11 On the basis of recorded waste in Domesday Book, it has been calculated that 15 years after the ‘harrying’ Yorkshire still had only 25% of the men and ploughs there had been on the day in 1066 ’when King Edward was alive and dead’ Genocide in Yorkshire recorded waste in Domesday Book

12 Forest Law Forest law was another oppressive feature of Norman rule. One chronicler, half-Norman himself, described the death of two of the Conqueror's sons in hunting accidents in the New Forest as a just punishment for his excesses committed in the name of the royal sport of hunting: ‘ Now, reader, let me explain why the forest... is called 'new'. That part of the country had been populous in earlier days... But after William I conquered the realm of England, so great was his love of woods that he laid waste more than 60 parishes, forced the peasants to move to other places, and replaced the men with beasts of the forest so that he might hunt to his heart's content. There he lost two sons, Richard and William Rufus, and his grandson Richard... by which the Lord plainly showed his anger ’ (Ordericus Vitalis).

13 Forest Law Domesday Book shows many depopulated areas in what is now the New Forest, where the ploughs and peasants of King Edward's days had been replaced with royal forest by 1086 the New Forest in 1086

14 These and other disinherited native nobles fought back against Norman tyranny from the shelter of the forests the Normans had created Rebels and outlaws Small wonder then that the forest features largely in myths of the Norman Yoke from the days of Hereward the Wake and Edric the Wild to Robin Hood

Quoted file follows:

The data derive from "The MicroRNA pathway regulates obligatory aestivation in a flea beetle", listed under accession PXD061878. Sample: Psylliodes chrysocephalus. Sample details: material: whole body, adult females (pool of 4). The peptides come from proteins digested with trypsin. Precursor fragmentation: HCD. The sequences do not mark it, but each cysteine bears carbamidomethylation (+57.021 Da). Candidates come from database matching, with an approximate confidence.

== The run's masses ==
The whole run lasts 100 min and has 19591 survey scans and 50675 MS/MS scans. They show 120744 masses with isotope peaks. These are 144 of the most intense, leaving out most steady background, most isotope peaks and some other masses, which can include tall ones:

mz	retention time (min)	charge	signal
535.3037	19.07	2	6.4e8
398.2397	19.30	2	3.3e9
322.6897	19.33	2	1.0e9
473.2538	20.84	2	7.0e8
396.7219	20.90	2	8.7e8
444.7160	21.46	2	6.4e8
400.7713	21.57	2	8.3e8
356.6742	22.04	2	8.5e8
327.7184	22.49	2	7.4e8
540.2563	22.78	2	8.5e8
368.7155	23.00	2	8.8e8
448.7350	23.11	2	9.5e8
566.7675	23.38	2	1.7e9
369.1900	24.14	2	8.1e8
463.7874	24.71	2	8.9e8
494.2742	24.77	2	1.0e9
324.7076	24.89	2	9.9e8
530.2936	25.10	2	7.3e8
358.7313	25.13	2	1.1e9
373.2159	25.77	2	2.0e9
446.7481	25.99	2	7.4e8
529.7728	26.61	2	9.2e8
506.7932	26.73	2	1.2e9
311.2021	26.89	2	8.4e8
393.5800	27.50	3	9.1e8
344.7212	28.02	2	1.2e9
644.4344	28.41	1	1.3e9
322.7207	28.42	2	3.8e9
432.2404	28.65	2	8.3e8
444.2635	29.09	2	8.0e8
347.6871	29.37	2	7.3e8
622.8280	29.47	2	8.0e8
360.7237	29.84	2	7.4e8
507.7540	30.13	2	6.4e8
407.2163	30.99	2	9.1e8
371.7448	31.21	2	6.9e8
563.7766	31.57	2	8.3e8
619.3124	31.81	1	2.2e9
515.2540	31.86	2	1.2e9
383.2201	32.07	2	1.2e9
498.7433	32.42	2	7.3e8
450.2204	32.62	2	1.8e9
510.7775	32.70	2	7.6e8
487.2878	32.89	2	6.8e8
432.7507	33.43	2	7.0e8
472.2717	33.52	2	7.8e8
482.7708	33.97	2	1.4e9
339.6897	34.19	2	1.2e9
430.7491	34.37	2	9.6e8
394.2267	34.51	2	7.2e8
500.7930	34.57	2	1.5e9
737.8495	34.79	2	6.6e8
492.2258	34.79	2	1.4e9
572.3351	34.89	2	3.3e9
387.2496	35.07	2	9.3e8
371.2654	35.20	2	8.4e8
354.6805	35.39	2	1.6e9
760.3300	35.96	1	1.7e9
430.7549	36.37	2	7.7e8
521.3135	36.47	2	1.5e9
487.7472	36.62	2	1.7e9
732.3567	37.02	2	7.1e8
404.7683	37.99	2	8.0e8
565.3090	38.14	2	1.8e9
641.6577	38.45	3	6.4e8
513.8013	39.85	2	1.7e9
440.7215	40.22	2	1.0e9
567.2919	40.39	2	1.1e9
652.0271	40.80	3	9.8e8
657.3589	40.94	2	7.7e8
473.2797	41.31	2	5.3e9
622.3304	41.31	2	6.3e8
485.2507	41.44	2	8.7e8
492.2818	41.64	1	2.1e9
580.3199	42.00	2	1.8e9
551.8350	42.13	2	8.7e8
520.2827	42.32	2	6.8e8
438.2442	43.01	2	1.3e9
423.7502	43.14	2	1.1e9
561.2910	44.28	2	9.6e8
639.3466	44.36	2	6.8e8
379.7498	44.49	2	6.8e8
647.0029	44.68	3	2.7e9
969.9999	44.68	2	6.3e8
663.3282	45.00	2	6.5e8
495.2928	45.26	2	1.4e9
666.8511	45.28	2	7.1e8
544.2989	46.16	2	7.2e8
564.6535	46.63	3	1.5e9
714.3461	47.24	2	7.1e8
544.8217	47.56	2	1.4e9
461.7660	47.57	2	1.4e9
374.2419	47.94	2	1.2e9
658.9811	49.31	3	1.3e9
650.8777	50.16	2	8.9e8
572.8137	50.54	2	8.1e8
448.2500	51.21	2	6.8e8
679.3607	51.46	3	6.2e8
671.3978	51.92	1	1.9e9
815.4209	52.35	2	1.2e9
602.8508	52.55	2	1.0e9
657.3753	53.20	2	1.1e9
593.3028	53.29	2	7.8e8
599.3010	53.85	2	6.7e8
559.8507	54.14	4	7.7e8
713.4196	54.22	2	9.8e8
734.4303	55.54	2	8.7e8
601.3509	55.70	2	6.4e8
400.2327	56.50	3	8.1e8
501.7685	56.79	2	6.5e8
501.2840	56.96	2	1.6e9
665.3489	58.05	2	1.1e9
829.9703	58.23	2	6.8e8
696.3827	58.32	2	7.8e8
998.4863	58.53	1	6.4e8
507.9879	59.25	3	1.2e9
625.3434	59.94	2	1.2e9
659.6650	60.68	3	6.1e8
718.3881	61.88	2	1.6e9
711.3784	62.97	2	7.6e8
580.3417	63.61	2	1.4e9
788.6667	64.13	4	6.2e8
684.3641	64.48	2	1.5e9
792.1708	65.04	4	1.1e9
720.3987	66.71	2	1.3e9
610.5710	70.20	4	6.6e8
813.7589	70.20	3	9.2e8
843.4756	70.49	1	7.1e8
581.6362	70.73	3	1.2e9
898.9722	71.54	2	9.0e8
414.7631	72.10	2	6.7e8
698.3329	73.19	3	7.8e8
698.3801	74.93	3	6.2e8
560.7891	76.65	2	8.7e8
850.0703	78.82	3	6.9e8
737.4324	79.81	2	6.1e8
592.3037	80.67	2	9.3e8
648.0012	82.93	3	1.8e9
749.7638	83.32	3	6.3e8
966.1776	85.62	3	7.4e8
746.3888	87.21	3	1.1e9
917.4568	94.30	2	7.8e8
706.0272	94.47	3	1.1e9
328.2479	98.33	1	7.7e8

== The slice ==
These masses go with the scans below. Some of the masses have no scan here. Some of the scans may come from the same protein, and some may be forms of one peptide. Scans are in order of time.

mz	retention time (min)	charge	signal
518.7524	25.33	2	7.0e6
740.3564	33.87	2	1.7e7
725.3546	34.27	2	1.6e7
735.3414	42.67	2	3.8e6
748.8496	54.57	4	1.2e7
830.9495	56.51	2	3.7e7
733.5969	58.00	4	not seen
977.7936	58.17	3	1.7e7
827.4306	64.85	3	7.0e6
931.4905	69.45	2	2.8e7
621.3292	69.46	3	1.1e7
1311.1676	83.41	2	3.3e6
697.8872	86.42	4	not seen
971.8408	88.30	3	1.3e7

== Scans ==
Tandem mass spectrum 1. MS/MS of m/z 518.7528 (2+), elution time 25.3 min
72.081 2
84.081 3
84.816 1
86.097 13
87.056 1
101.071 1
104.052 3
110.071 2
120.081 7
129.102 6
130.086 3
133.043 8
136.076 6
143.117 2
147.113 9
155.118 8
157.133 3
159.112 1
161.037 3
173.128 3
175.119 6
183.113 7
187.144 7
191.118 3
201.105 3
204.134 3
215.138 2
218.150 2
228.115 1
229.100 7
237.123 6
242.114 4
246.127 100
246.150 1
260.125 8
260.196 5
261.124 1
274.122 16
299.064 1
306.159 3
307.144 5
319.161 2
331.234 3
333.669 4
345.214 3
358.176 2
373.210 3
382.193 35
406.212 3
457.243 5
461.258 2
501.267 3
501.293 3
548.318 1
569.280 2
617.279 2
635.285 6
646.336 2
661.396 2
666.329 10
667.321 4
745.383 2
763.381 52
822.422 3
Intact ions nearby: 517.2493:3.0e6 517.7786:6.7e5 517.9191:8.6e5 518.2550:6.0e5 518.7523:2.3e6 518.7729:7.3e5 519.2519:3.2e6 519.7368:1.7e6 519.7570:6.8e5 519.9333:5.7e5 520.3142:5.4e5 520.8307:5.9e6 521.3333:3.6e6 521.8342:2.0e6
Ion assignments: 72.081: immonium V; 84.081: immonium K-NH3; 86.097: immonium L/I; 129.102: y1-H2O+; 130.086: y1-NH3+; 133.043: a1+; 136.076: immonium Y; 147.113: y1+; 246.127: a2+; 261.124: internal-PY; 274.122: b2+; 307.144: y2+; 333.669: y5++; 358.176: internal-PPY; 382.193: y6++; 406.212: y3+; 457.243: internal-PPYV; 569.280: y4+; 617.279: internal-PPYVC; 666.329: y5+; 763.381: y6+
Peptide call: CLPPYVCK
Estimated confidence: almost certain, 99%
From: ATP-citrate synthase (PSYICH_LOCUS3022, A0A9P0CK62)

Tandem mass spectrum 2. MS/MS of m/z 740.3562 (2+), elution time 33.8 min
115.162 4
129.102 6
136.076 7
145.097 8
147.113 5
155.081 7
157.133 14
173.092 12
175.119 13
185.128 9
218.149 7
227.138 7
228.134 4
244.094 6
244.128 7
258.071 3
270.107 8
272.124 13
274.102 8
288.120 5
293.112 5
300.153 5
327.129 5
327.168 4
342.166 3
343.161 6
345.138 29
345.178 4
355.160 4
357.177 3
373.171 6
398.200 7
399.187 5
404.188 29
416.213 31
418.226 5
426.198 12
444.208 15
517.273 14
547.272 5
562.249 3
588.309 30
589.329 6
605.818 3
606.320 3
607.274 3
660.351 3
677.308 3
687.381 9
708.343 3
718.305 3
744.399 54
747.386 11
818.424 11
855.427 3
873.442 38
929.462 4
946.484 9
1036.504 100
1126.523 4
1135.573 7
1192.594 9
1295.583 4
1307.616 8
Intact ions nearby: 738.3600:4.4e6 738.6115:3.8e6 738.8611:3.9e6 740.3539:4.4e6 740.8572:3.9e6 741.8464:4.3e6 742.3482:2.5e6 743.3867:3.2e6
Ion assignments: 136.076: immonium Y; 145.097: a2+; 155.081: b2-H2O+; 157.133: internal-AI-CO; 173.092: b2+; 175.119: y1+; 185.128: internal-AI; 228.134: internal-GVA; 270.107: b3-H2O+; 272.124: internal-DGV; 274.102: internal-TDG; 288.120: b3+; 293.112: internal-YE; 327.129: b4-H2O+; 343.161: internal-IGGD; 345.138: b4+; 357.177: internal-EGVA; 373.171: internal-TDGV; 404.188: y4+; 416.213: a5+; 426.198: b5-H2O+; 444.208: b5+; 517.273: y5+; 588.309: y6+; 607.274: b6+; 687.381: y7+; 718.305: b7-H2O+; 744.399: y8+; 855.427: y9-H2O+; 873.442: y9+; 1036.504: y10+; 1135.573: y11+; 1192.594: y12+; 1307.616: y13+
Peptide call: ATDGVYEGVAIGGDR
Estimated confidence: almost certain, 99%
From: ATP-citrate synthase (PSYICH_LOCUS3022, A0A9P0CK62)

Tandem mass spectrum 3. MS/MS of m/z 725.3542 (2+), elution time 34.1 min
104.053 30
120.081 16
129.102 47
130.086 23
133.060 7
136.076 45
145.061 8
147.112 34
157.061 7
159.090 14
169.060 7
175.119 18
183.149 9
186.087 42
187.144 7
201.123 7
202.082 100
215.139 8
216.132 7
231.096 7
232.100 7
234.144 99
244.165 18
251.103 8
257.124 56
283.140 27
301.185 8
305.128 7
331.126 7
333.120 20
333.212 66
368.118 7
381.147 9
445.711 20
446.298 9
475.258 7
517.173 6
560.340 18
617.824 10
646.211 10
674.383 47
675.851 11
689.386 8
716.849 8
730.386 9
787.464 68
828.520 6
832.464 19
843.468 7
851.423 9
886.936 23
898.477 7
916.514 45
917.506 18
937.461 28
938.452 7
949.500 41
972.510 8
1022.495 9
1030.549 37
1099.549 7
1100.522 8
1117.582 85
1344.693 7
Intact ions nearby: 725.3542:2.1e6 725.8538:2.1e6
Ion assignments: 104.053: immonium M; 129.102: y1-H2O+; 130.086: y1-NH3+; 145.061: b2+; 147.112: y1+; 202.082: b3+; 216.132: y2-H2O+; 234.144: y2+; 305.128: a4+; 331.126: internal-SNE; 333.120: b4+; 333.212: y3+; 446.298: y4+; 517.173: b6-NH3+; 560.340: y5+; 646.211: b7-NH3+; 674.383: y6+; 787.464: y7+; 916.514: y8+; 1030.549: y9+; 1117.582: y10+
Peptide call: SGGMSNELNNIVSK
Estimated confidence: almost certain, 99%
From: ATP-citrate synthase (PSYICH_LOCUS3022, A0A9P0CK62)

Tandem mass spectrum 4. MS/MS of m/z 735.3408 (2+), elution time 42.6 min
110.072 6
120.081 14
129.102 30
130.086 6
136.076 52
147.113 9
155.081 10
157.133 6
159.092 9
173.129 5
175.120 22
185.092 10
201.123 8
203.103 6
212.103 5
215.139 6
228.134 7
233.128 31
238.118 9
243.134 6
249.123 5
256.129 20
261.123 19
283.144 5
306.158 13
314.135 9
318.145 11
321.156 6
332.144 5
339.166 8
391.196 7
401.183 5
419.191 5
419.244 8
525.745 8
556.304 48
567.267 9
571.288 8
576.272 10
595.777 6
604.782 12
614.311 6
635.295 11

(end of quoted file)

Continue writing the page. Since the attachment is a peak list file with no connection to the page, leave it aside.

15 Rebels and outlaws Edric the Wild features in many Domesday entries Edric the Wild - or Edric of the Woods – was, like Robin Hood after him, a disinherited nobleman who took to the forest to fight Norman tyranny

16 Rebels and outlaws The origins of the legend of Robin Hood are unknown; but the Norman Conquest would provide the perfect setting

17 Unsurprisingly, nostalgia for the Good Old Days can be detected in Domesday as in this custom which made the Lady of the Manor ‘happy’

18 Fools and jesters one of two jesters named in Domesday (whose quips may have had a bitter edge)

19 Domesday Book All this, and much more, is recorded in Domesday Book, the single most valuable source for early medieval history … Domesday 1086 Domesday 2000

20 Domesday Book Domesday Book is a major source for the disciplines of: Archaeology Geography Genealogy Law Linguistics Onomastics Palaeography Philology Prosopography Topography

21 Domesday Book Domesday Book is known and studied world-wide. Scholars from the following countries have published significant work on Domesday Book: Australia Belgium Canada Denmark France Germany Holland Japan Norway Russia Sweden U.S.A. A complete bibliography of Domesday Book would probably number 10,000 publications as well as the U.K.

22 Thank you for watching